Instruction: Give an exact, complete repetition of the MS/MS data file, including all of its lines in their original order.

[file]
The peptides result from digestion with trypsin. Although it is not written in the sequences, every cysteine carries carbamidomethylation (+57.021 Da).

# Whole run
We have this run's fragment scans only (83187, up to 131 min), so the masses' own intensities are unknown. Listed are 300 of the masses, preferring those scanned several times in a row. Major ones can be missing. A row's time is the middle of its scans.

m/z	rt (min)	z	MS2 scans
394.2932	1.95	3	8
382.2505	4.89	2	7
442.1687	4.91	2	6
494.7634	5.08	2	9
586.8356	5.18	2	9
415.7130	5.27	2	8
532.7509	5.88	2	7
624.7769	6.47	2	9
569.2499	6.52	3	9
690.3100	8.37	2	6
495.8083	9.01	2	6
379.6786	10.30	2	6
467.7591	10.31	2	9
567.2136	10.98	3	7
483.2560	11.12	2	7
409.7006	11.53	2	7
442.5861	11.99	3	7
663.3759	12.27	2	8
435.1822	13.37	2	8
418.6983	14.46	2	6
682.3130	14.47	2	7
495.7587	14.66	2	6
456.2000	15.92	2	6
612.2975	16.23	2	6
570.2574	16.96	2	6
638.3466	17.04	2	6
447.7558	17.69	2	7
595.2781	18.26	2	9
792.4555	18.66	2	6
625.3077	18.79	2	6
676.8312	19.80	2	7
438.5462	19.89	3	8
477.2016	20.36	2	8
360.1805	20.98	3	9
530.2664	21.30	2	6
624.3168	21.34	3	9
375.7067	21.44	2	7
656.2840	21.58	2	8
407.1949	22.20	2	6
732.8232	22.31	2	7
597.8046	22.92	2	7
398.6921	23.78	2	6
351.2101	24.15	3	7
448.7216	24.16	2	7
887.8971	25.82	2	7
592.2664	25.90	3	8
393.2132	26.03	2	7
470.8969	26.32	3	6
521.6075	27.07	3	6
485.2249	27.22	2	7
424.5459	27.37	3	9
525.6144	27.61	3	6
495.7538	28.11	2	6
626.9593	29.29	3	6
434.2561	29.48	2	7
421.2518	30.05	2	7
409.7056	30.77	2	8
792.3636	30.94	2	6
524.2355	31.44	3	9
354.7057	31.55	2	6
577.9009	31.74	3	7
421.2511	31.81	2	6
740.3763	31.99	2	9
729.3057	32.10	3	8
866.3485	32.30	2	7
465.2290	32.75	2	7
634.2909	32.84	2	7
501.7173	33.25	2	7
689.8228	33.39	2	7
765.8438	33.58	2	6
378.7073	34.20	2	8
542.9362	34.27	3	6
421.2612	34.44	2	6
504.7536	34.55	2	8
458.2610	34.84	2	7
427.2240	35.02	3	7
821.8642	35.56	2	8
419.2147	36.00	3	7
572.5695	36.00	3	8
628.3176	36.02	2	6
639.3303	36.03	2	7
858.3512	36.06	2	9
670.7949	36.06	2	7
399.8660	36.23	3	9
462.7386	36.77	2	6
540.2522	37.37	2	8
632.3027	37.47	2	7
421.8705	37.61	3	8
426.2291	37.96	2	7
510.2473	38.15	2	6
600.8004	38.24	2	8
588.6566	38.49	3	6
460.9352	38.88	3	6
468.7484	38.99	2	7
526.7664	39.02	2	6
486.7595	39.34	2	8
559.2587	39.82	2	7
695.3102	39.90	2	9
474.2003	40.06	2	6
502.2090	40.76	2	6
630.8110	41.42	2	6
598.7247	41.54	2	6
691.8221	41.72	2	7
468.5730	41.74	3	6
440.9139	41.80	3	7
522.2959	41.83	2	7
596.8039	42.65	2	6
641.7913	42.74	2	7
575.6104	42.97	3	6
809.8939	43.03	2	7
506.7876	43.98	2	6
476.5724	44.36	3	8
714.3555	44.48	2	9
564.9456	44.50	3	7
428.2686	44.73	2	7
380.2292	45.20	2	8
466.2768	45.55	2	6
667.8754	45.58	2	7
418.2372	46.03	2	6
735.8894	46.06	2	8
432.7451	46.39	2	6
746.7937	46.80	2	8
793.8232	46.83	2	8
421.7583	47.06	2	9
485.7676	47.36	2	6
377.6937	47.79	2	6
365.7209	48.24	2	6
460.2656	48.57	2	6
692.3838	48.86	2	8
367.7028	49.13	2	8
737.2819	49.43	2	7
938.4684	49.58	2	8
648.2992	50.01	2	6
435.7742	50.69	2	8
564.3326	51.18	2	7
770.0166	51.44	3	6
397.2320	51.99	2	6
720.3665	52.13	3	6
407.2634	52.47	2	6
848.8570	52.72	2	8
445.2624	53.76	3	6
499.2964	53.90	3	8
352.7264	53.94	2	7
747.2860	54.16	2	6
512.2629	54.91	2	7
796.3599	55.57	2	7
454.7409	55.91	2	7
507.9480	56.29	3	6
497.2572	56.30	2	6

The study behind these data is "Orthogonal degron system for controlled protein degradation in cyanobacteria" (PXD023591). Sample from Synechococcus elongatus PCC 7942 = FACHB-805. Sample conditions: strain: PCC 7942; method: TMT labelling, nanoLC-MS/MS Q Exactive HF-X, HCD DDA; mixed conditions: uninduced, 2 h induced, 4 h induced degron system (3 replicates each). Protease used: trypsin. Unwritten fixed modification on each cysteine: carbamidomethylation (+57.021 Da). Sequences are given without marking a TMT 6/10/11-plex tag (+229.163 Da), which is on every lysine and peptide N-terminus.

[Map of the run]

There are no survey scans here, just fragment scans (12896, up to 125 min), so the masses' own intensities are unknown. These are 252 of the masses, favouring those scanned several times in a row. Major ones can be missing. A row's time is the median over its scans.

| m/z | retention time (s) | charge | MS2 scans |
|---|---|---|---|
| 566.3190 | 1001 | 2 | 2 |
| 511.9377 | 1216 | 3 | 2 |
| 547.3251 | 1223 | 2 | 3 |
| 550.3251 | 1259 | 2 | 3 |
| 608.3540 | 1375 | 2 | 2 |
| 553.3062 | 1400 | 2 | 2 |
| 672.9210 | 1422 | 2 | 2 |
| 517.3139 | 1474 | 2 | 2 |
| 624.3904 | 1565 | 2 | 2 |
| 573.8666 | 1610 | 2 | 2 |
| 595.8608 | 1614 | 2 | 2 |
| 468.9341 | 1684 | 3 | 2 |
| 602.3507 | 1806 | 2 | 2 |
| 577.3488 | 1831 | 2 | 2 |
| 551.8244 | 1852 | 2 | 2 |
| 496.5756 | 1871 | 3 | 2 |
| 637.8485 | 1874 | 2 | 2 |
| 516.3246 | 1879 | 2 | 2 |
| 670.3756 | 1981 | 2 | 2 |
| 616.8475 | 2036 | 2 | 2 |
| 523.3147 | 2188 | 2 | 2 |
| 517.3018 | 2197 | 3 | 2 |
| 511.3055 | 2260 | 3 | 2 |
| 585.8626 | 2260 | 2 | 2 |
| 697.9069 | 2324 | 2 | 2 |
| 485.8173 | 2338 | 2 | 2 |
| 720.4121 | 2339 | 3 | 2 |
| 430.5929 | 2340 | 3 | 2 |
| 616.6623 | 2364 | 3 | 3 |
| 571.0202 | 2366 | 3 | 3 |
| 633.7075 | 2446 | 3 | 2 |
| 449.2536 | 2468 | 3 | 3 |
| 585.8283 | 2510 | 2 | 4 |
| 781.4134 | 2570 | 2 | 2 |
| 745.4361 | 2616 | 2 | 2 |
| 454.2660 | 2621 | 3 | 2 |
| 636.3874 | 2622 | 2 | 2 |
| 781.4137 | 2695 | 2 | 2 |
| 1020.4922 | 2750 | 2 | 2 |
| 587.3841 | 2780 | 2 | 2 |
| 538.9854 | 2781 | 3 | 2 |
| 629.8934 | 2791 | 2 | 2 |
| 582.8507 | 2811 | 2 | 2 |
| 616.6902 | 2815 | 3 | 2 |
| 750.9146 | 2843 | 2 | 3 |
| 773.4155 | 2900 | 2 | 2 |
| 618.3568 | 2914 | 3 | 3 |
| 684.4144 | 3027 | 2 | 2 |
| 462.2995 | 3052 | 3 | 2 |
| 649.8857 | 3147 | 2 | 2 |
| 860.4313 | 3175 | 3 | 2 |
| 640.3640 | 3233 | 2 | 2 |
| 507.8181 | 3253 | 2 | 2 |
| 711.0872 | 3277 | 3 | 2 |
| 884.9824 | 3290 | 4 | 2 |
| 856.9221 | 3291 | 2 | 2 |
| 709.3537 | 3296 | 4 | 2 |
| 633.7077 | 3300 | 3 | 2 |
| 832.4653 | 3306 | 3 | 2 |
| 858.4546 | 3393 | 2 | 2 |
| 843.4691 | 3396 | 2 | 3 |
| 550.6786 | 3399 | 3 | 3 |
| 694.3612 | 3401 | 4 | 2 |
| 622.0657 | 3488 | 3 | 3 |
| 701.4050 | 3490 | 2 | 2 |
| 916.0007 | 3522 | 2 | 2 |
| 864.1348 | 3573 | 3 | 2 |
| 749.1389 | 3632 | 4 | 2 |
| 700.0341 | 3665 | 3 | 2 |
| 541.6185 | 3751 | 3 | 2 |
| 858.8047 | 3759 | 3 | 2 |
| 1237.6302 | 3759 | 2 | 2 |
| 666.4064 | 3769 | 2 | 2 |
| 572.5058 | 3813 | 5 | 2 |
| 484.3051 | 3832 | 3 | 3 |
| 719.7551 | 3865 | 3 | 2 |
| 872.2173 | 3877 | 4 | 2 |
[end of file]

The peptides result from digestion with trypsin. Although it is not written in the sequences, every cysteine carries carbamidomethylation (+57.021 Da).

# Whole run
We have this run's fragment scans only (83187, up to 131 min), so the masses' own intensities are unknown. Listed are 300 of the masses, preferring those scanned several times in a row. Major ones can be missing. A row's time is the middle of its scans.

m/z	rt (min)	z	MS2 scans
394.2932	1.95	3	8
382.2505	4.89	2	7
442.1687	4.91	2	6
494.7634	5.08	2	9
586.8356	5.18	2	9
415.7130	5.27	2	8
532.7509	5.88	2	7
624.7769	6.47	2	9
569.2499	6.52	3	9
690.3100	8.37	2	6
495.8083	9.01	2	6
379.6786	10.30	2	6
467.7591	10.31	2	9
567.2136	10.98	3	7
483.2560	11.12	2	7
409.7006	11.53	2	7
442.5861	11.99	3	7
663.3759	12.27	2	8
435.1822	13.37	2	8
418.6983	14.46	2	6
682.3130	14.47	2	7
495.7587	14.66	2	6
456.2000	15.92	2	6
612.2975	16.23	2	6
570.2574	16.96	2	6
638.3466	17.04	2	6
447.7558	17.69	2	7
595.2781	18.26	2	9
792.4555	18.66	2	6
625.3077	18.79	2	6
676.8312	19.80	2	7
438.5462	19.89	3	8
477.2016	20.36	2	8
360.1805	20.98	3	9
530.2664	21.30	2	6
624.3168	21.34	3	9
375.7067	21.44	2	7
656.2840	21.58	2	8
407.1949	22.20	2	6
732.8232	22.31	2	7
597.8046	22.92	2	7
398.6921	23.78	2	6
351.2101	24.15	3	7
448.7216	24.16	2	7
887.8971	25.82	2	7
592.2664	25.90	3	8
393.2132	26.03	2	7
470.8969	26.32	3	6
521.6075	27.07	3	6
485.2249	27.22	2	7
424.5459	27.37	3	9
525.6144	27.61	3	6
495.7538	28.11	2	6
626.9593	29.29	3	6
434.2561	29.48	2	7
421.2518	30.05	2	7
409.7056	30.77	2	8
792.3636	30.94	2	6
524.2355	31.44	3	9
354.7057	31.55	2	6
577.9009	31.74	3	7
421.2511	31.81	2	6
740.3763	31.99	2	9
729.3057	32.10	3	8
866.3485	32.30	2	7
465.2290	32.75	2	7
634.2909	32.84	2	7
501.7173	33.25	2	7
689.8228	33.39	2	7
765.8438	33.58	2	6
378.7073	34.20	2	8
542.9362	34.27	3	6
421.2612	34.44	2	6
504.7536	34.55	2	8
458.2610	34.84	2	7
427.2240	35.02	3	7
821.8642	35.56	2	8
419.2147	36.00	3	7
572.5695	36.00	3	8
628.3176	36.02	2	6
639.3303	36.03	2	7
858.3512	36.06	2	9
670.7949	36.06	2	7
399.8660	36.23	3	9
462.7386	36.77	2	6
540.2522	37.37	2	8
632.3027	37.47	2	7
421.8705	37.61	3	8
426.2291	37.96	2	7
510.2473	38.15	2	6
600.8004	38.24	2	8
588.6566	38.49	3	6
460.9352	38.88	3	6
468.7484	38.99	2	7
526.7664	39.02	2	6
486.7595	39.34	2	8
559.2587	39.82	2	7
695.3102	39.90	2	9
474.2003	40.06	2	6
502.2090	40.76	2	6
630.8110	41.42	2	6
598.7247	41.54	2	6
691.8221	41.72	2	7
468.5730	41.74	3	6
440.9139	41.80	3	7
522.2959	41.83	2	7
596.8039	42.65	2	6
641.7913	42.74	2	7
575.6104	42.97	3	6
809.8939	43.03	2	7
506.7876	43.98	2	6
476.5724	44.36	3	8
714.3555	44.48	2	9
564.9456	44.50	3	7
428.2686	44.73	2	7
380.2292	45.20	2	8
466.2768	45.55	2	6
667.8754	45.58	2	7
418.2372	46.03	2	6
735.8894	46.06	2	8
432.7451	46.39	2	6
746.7937	46.80	2	8
793.8232	46.83	2	8
421.7583	47.06	2	9
485.7676	47.36	2	6
377.6937	47.79	2	6
365.7209	48.24	2	6
460.2656	48.57	2	6
692.3838	48.86	2	8
367.7028	49.13	2	8
737.2819	49.43	2	7
938.4684	49.58	2	8
648.2992	50.01	2	6
435.7742	50.69	2	8
564.3326	51.18	2	7
770.0166	51.44	3	6
397.2320	51.99	2	6
720.3665	52.13	3	6
407.2634	52.47	2	6
848.8570	52.72	2	8
445.2624	53.76	3	6
499.2964	53.90	3	8
352.7264	53.94	2	7
747.2860	54.16	2	6
512.2629	54.91	2	7
796.3599	55.57	2	7
454.7409	55.91	2	7
507.9480	56.29	3	6
497.2572	56.30	2	6

The study behind these data is "Orthogonal degron system for controlled protein degradation in cyanobacteria" (PXD023591). Sample from Synechococcus elongatus PCC 7942 = FACHB-805. Sample conditions: strain: PCC 7942; method: TMT labelling, nanoLC-MS/MS Q Exactive HF-X, HCD DDA; mixed conditions: uninduced, 2 h induced, 4 h induced degron system (3 replicates each). Protease used: trypsin. Unwritten fixed modification on each cysteine: carbamidomethylation (+57.021 Da). Sequences are given without marking a TMT 6/10/11-plex tag (+229.163 Da), which is on every lysine and peptide N-terminus.

[Map of the run]

There are no survey scans here, just fragment scans (12896, up to 125 min), so the masses' own intensities are unknown. These are 252 of the masses, favouring those scanned several times in a row. Major ones can be missing. A row's time is the median over its scans.

| m/z | retention time (s) | charge | MS2 scans |
|---|---|---|---|
| 566.3190 | 1001 | 2 | 2 |
| 511.9377 | 1216 | 3 | 2 |
| 547.3251 | 1223 | 2 | 3 |
| 550.3251 | 1259 | 2 | 3 |
| 608.3540 | 1375 | 2 | 2 |
| 553.3062 | 1400 | 2 | 2 |
| 672.9210 | 1422 | 2 | 2 |
| 517.3139 | 1474 | 2 | 2 |
| 624.3904 | 1565 | 2 | 2 |
| 573.8666 | 1610 | 2 | 2 |
| 595.8608 | 1614 | 2 | 2 |
| 468.9341 | 1684 | 3 | 2 |
| 602.3507 | 1806 | 2 | 2 |
| 577.3488 | 1831 | 2 | 2 |
| 551.8244 | 1852 | 2 | 2 |
| 496.5756 | 1871 | 3 | 2 |
| 637.8485 | 1874 | 2 | 2 |
| 516.3246 | 1879 | 2 | 2 |
| 670.3756 | 1981 | 2 | 2 |
| 616.8475 | 2036 | 2 | 2 |
| 523.3147 | 2188 | 2 | 2 |
| 517.3018 | 2197 | 3 | 2 |
| 511.3055 | 2260 | 3 | 2 |
| 585.8626 | 2260 | 2 | 2 |
| 697.9069 | 2324 | 2 | 2 |
| 485.8173 | 2338 | 2 | 2 |
| 720.4121 | 2339 | 3 | 2 |
| 430.5929 | 2340 | 3 | 2 |
| 616.6623 | 2364 | 3 | 3 |
| 571.0202 | 2366 | 3 | 3 |
| 633.7075 | 2446 | 3 | 2 |
| 449.2536 | 2468 | 3 | 3 |
| 585.8283 | 2510 | 2 | 4 |
| 781.4134 | 2570 | 2 | 2 |
| 745.4361 | 2616 | 2 | 2 |
| 454.2660 | 2621 | 3 | 2 |
| 636.3874 | 2622 | 2 | 2 |
| 781.4137 | 2695 | 2 | 2 |
| 1020.4922 | 2750 | 2 | 2 |
| 587.3841 | 2780 | 2 | 2 |
| 538.9854 | 2781 | 3 | 2 |
| 629.8934 | 2791 | 2 | 2 |
| 582.8507 | 2811 | 2 | 2 |
| 616.6902 | 2815 | 3 | 2 |
| 750.9146 | 2843 | 2 | 3 |
| 773.4155 | 2900 | 2 | 2 |
| 618.3568 | 2914 | 3 | 3 |
| 684.4144 | 3027 | 2 | 2 |
| 462.2995 | 3052 | 3 | 2 |
| 649.8857 | 3147 | 2 | 2 |
| 860.4313 | 3175 | 3 | 2 |
| 640.3640 | 3233 | 2 | 2 |
| 507.8181 | 3253 | 2 | 2 |
| 711.0872 | 3277 | 3 | 2 |
| 884.9824 | 3290 | 4 | 2 |
| 856.9221 | 3291 | 2 | 2 |
| 709.3537 | 3296 | 4 | 2 |
| 633.7077 | 3300 | 3 | 2 |
| 832.4653 | 3306 | 3 | 2 |
| 858.4546 | 3393 | 2 | 2 |
| 843.4691 | 3396 | 2 | 3 |
| 550.6786 | 3399 | 3 | 3 |
| 694.3612 | 3401 | 4 | 2 |
| 622.0657 | 3488 | 3 | 3 |
| 701.4050 | 3490 | 2 | 2 |
| 916.0007 | 3522 | 2 | 2 |
| 864.1348 | 3573 | 3 | 2 |
| 749.1389 | 3632 | 4 | 2 |
| 700.0341 | 3665 | 3 | 2 |
| 541.6185 | 3751 | 3 | 2 |
| 858.8047 | 3759 | 3 | 2 |
| 1237.6302 | 3759 | 2 | 2 |
| 666.4064 | 3769 | 2 | 2 |
| 572.5058 | 3813 | 5 | 2 |
| 484.3051 | 3832 | 3 | 3 |
| 719.7551 | 3865 | 3 | 2 |
| 872.2173 | 3877 | 4 | 2 |